Labour, the Greens, New Zealand First and the media all scoffed at Stephen Joyce during last year’s election campaign when he said that Labour had a shortfall in their budget forecasts of $11.7 billion, saying that they had neglected to roll forward their operating allowances. Respected business writers such as Cameron Bagrie and Bernard Hickey laughed off his predictions, implying that it was merely election campaign scaremongering.
Patrick Gower said there was no fiscal hole and called Joyce a liar. He actually called the Minister of Finance a liar. On social media, Joyce was mocked, saying that he never passed Economics at university, and clearly he hadn’t improved since. Grant Robertson demanded an apology, saying Joyce was acting irresponsibly. Everyone said he had got it wrong.
Well, he hadn’t. At least, not as far as The Otago Daily Times is concerned. Quote:
The Government has been accused of spending up large without saving anything for a rainy day in the face of global economic uncertainty.
“[Finance Minister] Grant Robertson’s loose and untargeted spending promises means the Government is planning to increase its borrowing by $17 billion over the next four years,” National leader Simon Bridges said.
The extra debt was made up of $11b of additional core Crown debt and a further $6b in crown entity borrowing, he said.
“At the same time economic uncertainty is increasing internationally this Government is taking the opposite approach – spending up large now and hoping that the next rainy day doesn’t happen under its watch. That’s irresponsible.
“This is a Government that is borrowing more, taxing more and spending more. Unfortunately it has no plans for how we as a country can earn more and in the meantime it’s reducing New Zealand’s ability to cope with international and domestic economic shocks.” End quote.
So a fictitious $11.7 billion shortfall has turned to a real $17 billion shortfall. In 9 months. Quote:
Bridges raised the Government’s fees-free policy for tertiary students, the Provincial Growth Fund and the $1b announced earlier this year for Pacific aid and the Ministry of Foreign Affairs and Trade as examples of the Government’s investment in the wrong areas. End quote.
Yes. All unnecessary expenditure. And now we have strikes from nurses, teachers, IRD and MBIE workers, all looking for significant pay settlements from the government purse. Quote:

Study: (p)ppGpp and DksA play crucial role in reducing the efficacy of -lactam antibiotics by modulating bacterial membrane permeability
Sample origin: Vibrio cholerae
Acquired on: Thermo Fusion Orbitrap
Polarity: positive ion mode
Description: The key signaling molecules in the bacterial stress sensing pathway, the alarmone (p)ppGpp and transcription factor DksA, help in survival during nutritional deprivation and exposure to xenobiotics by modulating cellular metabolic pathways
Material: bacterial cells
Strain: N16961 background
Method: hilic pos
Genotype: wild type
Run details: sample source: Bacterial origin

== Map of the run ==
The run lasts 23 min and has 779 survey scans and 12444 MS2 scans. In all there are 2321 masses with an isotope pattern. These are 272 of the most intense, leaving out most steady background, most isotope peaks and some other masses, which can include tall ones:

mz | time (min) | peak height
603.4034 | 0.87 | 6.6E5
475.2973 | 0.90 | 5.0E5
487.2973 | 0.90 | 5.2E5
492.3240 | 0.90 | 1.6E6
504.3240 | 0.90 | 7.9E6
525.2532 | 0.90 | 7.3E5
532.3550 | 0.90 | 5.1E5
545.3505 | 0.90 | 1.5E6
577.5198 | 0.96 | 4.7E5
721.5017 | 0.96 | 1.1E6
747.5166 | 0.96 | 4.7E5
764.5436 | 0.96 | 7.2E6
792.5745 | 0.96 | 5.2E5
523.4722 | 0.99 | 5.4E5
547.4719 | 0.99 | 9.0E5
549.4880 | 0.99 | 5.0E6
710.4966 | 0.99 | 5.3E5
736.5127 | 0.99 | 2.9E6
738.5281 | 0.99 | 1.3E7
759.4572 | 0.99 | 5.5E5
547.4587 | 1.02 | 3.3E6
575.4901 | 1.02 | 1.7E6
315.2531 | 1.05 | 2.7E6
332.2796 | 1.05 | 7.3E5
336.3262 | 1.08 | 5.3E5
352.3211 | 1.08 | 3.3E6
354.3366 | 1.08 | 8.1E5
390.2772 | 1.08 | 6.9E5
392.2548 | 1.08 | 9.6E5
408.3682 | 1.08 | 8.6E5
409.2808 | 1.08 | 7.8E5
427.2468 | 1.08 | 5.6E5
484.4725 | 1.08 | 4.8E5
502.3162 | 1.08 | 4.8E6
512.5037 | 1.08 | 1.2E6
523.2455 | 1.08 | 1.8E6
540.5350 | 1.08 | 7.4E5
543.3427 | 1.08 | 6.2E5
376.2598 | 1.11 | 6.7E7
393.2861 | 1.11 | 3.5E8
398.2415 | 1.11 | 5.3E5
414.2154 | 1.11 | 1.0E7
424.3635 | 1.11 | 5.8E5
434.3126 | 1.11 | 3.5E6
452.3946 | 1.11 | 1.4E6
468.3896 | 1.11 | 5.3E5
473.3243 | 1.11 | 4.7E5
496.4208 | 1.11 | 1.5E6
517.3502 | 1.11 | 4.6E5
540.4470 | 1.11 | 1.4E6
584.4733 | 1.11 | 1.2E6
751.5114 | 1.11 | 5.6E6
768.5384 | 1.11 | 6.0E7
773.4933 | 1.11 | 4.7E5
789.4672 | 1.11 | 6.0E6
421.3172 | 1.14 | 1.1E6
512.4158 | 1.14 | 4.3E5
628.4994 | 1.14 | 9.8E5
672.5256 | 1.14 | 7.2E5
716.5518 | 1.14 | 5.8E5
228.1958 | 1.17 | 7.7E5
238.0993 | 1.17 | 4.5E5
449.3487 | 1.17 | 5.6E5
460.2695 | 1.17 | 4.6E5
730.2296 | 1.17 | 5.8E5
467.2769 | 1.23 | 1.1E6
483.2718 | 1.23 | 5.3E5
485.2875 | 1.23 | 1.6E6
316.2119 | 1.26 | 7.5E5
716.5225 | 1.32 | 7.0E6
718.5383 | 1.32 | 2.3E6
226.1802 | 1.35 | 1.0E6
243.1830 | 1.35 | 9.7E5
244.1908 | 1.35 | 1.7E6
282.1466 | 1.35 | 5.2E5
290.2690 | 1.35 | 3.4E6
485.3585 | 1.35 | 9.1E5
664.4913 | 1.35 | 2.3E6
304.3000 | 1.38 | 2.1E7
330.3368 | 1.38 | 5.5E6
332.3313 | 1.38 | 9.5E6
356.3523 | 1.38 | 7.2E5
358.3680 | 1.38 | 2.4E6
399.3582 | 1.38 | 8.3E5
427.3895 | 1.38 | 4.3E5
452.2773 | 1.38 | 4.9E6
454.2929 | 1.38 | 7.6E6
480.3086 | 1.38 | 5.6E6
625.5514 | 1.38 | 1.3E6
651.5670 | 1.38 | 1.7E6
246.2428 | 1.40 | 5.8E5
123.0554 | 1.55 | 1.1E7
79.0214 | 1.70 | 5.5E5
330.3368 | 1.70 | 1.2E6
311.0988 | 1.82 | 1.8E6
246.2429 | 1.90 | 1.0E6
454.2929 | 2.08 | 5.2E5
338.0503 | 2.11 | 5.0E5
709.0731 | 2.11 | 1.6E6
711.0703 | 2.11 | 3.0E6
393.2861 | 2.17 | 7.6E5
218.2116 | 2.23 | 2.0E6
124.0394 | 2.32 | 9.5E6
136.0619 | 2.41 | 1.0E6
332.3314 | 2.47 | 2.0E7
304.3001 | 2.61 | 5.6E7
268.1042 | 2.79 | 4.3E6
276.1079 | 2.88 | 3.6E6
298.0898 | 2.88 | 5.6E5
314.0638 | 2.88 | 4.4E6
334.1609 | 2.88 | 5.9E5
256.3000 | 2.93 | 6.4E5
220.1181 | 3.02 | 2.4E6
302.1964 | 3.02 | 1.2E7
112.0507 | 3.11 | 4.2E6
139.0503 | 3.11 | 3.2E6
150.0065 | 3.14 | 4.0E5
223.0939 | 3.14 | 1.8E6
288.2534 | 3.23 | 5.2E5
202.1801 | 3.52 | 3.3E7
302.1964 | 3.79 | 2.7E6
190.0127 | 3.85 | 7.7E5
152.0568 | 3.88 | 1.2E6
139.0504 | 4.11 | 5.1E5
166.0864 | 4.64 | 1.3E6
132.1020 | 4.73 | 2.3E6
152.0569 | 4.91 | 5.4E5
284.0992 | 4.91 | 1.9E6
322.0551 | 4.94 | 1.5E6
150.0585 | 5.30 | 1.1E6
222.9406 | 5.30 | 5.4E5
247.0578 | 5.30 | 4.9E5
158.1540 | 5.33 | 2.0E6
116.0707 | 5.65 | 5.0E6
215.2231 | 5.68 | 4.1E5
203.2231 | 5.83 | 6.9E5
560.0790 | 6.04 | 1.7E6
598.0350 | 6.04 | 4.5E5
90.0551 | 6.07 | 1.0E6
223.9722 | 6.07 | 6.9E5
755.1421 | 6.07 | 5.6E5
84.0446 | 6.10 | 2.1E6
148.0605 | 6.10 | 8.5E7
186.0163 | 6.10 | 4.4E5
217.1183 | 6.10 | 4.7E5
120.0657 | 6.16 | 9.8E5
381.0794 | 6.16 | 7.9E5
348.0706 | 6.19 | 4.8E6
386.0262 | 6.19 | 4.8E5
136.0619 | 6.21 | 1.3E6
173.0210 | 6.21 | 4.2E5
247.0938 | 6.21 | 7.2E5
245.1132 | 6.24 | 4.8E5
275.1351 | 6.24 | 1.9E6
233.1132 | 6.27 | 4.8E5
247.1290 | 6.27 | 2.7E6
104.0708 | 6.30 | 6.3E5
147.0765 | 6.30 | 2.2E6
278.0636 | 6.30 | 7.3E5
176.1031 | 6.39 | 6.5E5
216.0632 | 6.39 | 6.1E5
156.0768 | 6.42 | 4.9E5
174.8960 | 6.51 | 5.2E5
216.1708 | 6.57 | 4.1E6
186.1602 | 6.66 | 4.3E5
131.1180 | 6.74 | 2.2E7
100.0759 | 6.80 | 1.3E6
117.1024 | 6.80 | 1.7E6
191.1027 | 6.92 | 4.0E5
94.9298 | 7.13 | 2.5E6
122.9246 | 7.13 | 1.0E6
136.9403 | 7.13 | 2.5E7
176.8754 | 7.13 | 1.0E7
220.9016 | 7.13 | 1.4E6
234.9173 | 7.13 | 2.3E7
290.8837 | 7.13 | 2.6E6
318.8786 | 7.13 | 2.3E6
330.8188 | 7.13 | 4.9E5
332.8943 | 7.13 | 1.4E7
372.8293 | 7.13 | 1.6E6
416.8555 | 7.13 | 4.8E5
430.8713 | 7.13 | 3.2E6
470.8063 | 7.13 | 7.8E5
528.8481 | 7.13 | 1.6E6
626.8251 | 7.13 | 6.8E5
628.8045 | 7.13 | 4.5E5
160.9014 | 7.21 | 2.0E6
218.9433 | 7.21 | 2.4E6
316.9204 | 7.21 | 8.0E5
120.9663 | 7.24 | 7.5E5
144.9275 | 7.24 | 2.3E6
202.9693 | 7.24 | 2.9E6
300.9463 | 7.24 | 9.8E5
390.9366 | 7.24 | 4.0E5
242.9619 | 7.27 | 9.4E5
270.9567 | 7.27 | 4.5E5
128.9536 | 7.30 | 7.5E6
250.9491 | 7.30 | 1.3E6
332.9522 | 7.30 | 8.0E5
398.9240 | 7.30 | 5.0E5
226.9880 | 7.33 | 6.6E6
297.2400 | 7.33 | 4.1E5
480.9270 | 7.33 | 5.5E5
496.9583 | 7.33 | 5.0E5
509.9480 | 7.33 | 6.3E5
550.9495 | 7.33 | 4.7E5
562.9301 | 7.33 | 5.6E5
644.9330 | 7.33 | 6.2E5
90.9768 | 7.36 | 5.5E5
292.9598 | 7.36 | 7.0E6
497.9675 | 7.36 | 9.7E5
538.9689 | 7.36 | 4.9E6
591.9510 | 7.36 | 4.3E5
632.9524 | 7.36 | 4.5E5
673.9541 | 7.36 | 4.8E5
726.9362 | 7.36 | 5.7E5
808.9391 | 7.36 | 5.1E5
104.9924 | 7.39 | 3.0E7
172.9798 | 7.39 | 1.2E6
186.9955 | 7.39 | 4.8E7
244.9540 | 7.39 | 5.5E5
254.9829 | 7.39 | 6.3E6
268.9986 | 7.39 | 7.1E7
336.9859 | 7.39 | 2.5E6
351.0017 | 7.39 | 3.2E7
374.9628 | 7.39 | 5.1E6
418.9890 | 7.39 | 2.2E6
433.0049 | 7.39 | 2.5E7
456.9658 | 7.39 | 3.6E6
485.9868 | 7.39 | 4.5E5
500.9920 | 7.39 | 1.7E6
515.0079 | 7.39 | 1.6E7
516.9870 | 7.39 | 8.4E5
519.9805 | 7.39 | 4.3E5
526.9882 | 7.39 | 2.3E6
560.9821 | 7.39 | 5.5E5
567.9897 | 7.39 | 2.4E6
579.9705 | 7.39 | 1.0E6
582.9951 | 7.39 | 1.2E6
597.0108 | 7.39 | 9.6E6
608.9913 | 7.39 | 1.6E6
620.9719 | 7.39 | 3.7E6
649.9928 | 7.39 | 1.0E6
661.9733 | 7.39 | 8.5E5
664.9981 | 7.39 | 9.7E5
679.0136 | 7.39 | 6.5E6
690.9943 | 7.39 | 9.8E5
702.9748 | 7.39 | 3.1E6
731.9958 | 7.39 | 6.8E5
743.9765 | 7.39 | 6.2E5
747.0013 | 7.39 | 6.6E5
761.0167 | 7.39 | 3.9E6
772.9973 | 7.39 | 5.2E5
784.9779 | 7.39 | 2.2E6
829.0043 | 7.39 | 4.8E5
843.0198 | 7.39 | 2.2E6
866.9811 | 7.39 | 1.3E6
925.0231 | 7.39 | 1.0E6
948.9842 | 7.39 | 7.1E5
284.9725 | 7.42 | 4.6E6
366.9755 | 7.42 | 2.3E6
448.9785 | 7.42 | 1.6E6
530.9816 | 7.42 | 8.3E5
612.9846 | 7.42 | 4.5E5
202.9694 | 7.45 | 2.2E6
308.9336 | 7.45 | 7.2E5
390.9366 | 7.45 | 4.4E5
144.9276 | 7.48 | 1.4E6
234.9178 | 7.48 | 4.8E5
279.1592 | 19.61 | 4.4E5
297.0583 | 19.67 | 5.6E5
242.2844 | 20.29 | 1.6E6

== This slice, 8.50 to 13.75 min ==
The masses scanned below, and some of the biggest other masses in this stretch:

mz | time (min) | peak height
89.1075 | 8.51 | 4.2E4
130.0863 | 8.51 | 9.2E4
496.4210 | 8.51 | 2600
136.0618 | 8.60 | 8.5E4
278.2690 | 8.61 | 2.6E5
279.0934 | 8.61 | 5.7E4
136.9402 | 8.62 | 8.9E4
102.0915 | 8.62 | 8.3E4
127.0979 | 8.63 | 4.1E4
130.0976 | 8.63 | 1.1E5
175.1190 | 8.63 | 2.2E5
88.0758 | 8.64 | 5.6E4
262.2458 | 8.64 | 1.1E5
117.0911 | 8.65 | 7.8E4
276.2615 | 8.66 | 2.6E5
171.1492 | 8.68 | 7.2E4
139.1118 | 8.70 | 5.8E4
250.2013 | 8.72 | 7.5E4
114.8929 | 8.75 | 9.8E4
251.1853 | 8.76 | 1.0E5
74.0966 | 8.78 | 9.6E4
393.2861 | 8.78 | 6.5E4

Robertson said if National didn’t agree with the Government increasing investment in infrastructure, then Bridges needed to say which hospitals National wouldn’t fix, which classrooms it wouldn’t build and which roads it wouldn’t build. End quote.
Here we go. Nine years of neglect. National wouldn’t fix Middlemore, because it doesn’t need it. National wouldn’t pay out middle-class welfare to tertiary students and pensioners. As for roads… spare me. Labour has either abandoned planned road upgrades or turned them into toll roads. National will not build the light rail to Auckland airport, because it is madness. National will scrap Kiwibuild because it is, once again, socialism for the rich. National may spend less on upgrading Ronair, or at least spread it over a longer period. Quote:
“The Government’s books are in good shape, as evidenced by last week’s release of the monthly accounts. We are running surpluses so that we have money aside for a rainy day, and we are cutting net debt to 20 per cent of GDP within five years of taking office,” Robertson said.
The Budget Responsibility Rules mean that government expenses and revenue as a proportion of the economy remain stable, and both are below 30 per cent of GDP. End quote.
Tax revenues are set to fall as business confidence reduces, and Kiwis start leaving for Australia again. Industries like oil and gas used to pay large dividends to central government, but that will be falling away soon. Fewer businesses are looking to hire, as the proposed employment law changes are looming. A recession is probably on the horizon. The state of the government books could worsen very quickly, and that fiscal hole could turn into an abyss. Simon Bridges is right. If anyone of these things happens, the fiscal position could turn very quickly. If more than one happens, the surplus will disappear like a snowball in hell. Very rapidly, in other words.
Stephen Joyce was right all along. There is an even bigger fiscal hole than we thought. Maybe he isn’t quite so bad at economics as his university marks might suggest.